Lorraine "Lorry" Hood, wife of Charles David Hood Jr.

"What I will miss most about David is his quick wit his competitive spirit and his desire to make everybody involved feel appreciated," Costello said.

All three of Hood's children attended Tomoka Elementary during the time Volusia County School Board member Carl Persis was principal. That's where Persis met Hood, and it was Hood who convinced him to run for the Ormond Beach City Commission. He's also the reason Persis said he later ran for mayor.

Together, Persis and Hood remained friends and worked together on community issues. Hood was always ready to help charities, and Persis said Hood's heart was in helping children in poverty.


"If you needed an ally against a formidable foe, there is not anyone you would rather have than Dave Hood," Persis said. "While people know about the many positive things he achieved as a forceful attorney and visionary public official, I want them to know the gentle side of Dave Hood, who cared and generously gave his money and time to help children."

Being around him could be exhausting, Damante said with a laugh, but only because Hood was great at getting people to care about public service causes and getting involved.

“His enthusiasm was quite infectious, so you found yourself getting swept away and involved in things that you probably didn’t have much time for," Damante said. "But you know what? Afterwards, you were darn glad you did it.”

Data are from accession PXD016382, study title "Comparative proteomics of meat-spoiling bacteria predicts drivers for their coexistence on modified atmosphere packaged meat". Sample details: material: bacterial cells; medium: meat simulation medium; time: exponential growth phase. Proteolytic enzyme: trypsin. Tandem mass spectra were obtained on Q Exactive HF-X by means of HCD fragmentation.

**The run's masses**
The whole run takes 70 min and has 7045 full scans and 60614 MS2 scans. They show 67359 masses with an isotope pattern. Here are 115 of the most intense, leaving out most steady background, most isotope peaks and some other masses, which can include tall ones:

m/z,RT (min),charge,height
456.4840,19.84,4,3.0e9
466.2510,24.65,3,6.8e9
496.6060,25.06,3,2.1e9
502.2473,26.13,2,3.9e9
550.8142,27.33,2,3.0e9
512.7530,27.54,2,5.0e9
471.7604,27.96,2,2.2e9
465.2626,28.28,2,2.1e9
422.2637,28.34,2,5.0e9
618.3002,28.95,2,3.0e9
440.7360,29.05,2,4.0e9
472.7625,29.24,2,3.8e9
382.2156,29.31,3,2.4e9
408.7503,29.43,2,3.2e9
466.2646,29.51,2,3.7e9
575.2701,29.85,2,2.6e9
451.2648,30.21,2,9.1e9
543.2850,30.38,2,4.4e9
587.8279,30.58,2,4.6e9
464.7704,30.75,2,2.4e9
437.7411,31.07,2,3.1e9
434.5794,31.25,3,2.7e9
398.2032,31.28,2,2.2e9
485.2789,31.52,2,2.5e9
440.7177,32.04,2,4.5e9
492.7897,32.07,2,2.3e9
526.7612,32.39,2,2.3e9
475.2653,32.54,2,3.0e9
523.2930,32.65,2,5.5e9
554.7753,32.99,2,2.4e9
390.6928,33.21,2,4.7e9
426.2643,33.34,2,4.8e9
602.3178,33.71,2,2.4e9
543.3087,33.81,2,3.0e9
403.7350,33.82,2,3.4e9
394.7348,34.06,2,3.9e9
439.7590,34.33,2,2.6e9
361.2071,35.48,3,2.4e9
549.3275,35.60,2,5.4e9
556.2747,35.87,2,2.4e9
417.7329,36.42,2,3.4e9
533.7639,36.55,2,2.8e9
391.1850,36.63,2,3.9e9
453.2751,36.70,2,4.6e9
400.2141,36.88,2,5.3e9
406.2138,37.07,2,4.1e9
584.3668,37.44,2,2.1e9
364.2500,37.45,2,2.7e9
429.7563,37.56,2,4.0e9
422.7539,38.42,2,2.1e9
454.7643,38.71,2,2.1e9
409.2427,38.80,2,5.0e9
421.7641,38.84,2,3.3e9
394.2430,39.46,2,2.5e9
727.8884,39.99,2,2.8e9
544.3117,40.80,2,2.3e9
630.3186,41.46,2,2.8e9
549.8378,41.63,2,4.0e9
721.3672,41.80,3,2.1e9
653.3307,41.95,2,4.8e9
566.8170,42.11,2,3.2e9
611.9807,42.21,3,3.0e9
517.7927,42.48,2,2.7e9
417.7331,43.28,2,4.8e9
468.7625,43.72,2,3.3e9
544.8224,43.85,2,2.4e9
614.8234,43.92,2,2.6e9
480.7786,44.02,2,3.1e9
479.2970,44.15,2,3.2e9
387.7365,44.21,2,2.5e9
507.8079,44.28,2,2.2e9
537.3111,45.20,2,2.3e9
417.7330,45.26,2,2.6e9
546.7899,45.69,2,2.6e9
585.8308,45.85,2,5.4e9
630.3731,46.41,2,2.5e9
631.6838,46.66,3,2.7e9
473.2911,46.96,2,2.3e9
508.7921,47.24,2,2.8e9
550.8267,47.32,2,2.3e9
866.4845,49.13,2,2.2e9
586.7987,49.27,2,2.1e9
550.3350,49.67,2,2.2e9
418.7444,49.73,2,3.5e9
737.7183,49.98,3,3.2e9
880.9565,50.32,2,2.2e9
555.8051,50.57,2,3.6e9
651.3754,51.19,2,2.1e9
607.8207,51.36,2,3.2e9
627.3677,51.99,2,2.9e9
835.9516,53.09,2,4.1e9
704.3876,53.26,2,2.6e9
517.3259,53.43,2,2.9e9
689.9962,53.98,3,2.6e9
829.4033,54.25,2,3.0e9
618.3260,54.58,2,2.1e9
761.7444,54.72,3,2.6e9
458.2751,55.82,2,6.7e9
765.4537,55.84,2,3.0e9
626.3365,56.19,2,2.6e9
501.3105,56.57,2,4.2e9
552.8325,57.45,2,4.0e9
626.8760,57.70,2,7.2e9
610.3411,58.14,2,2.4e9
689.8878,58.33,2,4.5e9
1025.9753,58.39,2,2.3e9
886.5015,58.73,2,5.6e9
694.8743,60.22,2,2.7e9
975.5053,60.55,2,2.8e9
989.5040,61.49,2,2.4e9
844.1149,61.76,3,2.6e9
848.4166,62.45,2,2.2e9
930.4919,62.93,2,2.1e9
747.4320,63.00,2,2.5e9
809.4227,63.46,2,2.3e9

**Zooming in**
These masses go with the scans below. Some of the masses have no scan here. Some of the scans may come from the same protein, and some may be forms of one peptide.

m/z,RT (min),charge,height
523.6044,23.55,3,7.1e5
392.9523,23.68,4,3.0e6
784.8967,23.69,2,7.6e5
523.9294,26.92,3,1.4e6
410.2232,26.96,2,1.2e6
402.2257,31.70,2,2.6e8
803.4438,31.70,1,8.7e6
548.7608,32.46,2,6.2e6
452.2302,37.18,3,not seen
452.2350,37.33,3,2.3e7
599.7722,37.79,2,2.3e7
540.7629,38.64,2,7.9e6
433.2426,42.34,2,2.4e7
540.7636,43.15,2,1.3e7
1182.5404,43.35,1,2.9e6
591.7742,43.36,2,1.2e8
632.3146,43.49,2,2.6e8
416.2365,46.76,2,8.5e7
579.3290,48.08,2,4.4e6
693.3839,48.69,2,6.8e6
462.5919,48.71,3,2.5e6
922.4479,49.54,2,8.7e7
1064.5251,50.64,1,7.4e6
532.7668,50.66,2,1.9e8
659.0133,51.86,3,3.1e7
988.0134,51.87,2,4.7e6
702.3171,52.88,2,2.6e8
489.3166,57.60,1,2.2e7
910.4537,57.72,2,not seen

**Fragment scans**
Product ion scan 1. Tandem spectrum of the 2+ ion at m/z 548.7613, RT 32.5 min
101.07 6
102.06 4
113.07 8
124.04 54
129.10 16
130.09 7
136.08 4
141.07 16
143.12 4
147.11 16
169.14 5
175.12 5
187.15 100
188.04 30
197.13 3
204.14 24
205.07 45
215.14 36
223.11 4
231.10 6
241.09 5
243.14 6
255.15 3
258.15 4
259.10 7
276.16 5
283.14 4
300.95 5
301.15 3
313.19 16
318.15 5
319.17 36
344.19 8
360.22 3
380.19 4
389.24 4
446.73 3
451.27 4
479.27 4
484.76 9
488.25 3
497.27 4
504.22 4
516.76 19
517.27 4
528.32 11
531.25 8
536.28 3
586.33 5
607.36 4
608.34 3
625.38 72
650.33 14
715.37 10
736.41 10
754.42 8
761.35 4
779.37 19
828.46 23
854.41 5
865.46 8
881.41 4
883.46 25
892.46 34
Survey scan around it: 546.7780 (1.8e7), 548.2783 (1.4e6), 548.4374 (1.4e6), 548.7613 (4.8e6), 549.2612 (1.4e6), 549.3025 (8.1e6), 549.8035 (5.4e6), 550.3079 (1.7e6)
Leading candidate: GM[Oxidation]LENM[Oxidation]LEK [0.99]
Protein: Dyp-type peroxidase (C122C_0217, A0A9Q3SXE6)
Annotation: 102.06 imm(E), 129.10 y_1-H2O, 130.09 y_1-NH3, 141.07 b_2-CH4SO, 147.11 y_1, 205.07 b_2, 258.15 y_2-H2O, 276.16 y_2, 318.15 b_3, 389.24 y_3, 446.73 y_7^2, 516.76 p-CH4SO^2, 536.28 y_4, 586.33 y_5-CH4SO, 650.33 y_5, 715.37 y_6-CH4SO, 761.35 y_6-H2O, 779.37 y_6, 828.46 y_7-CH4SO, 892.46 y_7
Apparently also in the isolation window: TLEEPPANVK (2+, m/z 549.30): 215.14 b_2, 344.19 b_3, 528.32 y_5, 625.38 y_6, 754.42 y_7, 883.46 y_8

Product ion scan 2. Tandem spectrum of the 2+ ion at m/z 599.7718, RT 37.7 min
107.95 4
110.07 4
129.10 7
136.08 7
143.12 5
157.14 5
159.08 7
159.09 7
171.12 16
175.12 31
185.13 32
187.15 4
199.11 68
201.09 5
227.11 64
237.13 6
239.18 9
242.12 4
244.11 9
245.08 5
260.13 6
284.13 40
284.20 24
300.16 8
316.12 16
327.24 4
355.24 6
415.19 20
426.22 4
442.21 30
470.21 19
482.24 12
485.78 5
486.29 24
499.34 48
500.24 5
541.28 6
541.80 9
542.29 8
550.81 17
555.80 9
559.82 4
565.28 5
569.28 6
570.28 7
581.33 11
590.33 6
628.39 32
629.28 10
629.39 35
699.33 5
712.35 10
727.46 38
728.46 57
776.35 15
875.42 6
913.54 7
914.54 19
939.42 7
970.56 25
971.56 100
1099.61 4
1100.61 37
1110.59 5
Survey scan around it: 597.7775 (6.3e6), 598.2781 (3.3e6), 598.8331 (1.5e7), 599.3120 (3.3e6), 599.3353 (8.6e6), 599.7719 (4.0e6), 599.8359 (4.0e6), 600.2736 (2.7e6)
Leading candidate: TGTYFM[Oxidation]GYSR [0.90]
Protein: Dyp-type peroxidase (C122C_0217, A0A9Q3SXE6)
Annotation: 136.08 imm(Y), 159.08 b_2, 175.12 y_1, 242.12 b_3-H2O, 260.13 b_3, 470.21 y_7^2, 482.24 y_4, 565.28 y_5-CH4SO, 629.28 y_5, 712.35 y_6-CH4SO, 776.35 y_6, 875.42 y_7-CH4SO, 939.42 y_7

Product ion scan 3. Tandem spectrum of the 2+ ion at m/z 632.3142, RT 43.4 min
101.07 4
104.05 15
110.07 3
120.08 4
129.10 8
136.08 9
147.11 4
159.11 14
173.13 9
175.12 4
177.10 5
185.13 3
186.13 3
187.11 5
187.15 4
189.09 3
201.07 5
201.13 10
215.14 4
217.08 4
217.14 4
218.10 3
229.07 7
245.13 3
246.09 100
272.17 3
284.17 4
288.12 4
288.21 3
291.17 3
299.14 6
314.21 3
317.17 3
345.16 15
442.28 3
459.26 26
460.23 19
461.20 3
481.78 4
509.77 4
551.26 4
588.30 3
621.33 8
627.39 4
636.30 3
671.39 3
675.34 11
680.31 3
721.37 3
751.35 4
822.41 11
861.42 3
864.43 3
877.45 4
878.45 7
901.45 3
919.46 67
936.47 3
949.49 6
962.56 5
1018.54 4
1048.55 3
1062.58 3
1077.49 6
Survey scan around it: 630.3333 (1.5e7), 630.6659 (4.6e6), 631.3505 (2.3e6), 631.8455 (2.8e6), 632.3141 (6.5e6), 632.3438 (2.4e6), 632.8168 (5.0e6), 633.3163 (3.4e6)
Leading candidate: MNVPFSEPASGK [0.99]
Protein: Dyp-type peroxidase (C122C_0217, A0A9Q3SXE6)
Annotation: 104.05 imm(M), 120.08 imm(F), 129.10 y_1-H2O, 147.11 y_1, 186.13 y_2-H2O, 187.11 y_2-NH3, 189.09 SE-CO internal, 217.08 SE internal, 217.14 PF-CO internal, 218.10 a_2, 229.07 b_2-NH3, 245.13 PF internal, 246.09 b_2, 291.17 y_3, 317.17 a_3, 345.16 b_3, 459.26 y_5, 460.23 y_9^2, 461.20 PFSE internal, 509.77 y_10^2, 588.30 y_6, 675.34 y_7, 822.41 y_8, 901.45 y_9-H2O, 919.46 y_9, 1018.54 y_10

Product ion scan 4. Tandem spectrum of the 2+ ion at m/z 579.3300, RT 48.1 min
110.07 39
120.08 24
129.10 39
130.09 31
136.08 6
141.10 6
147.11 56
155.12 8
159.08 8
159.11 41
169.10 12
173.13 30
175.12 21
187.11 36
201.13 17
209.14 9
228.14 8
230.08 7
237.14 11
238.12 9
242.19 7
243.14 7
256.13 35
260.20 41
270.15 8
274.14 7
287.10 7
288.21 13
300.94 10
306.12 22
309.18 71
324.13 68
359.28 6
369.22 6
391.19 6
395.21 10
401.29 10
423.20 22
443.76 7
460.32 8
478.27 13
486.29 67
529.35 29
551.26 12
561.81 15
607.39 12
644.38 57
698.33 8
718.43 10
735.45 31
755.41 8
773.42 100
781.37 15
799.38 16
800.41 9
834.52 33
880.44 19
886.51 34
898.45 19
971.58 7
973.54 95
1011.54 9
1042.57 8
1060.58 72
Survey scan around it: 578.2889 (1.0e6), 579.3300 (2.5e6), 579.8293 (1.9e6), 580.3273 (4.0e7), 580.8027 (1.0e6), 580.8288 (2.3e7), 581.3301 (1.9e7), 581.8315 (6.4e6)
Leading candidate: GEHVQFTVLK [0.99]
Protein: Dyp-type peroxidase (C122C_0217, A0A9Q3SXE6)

Hood served in many local charities and service organizations. He created the "Build Them by the Dozen" campaign for Halifax Habitat for Humanity, raised money for Easterseals, AdventHealth's cancer institute (formerly Florida Hospital Memorial Cancer Center) and was one of the founders of the Margarita Ball, which collects toys for local children during the holidays. 

Damante said Hood felt it was everyone's responsibility to give heartily, should their circumstances allow it. Not doing so was letting down the community.

"I just hope the citizens of Ormond remember that he was always their champion, even when they didn’t know what he was doing — even when they didn’t know that he was championing things for them," Damante said.

Hood is survived by his wife, Lorraine "Lorry" Hood, his children Charles and Lauren, stepchildren Louis Garafolo Jr., Lauren Womack, his parents Vera and Charles Hood Sr., as well as his two brothers, two sisters, two grandchildren, and numerous nieces, nephews, aunts, uncles and cousins. 

A Celebration of Life memorial will take place at Tomoka Christian Church, located at 1450 Hand Ave., on Tuesday, March 26. The family will greet guests at 2 p.m., with services to follow at 3 p.m. In lieu of flowers, the family suggests memorial contributions to The Preston Robert Tisch Brain Tumor Center, made payable to: The Preston Robert Tisch Brain Tumor Center, DUMC Box 3624, Durham, NC 27710. Donations can also be made online at

Story was updated at 10:22 a.m. on Monday, March 18, to update the date flags will fly at half-staff for Dave Hood, and to include comments by Volusia County School Board member Carl Persis.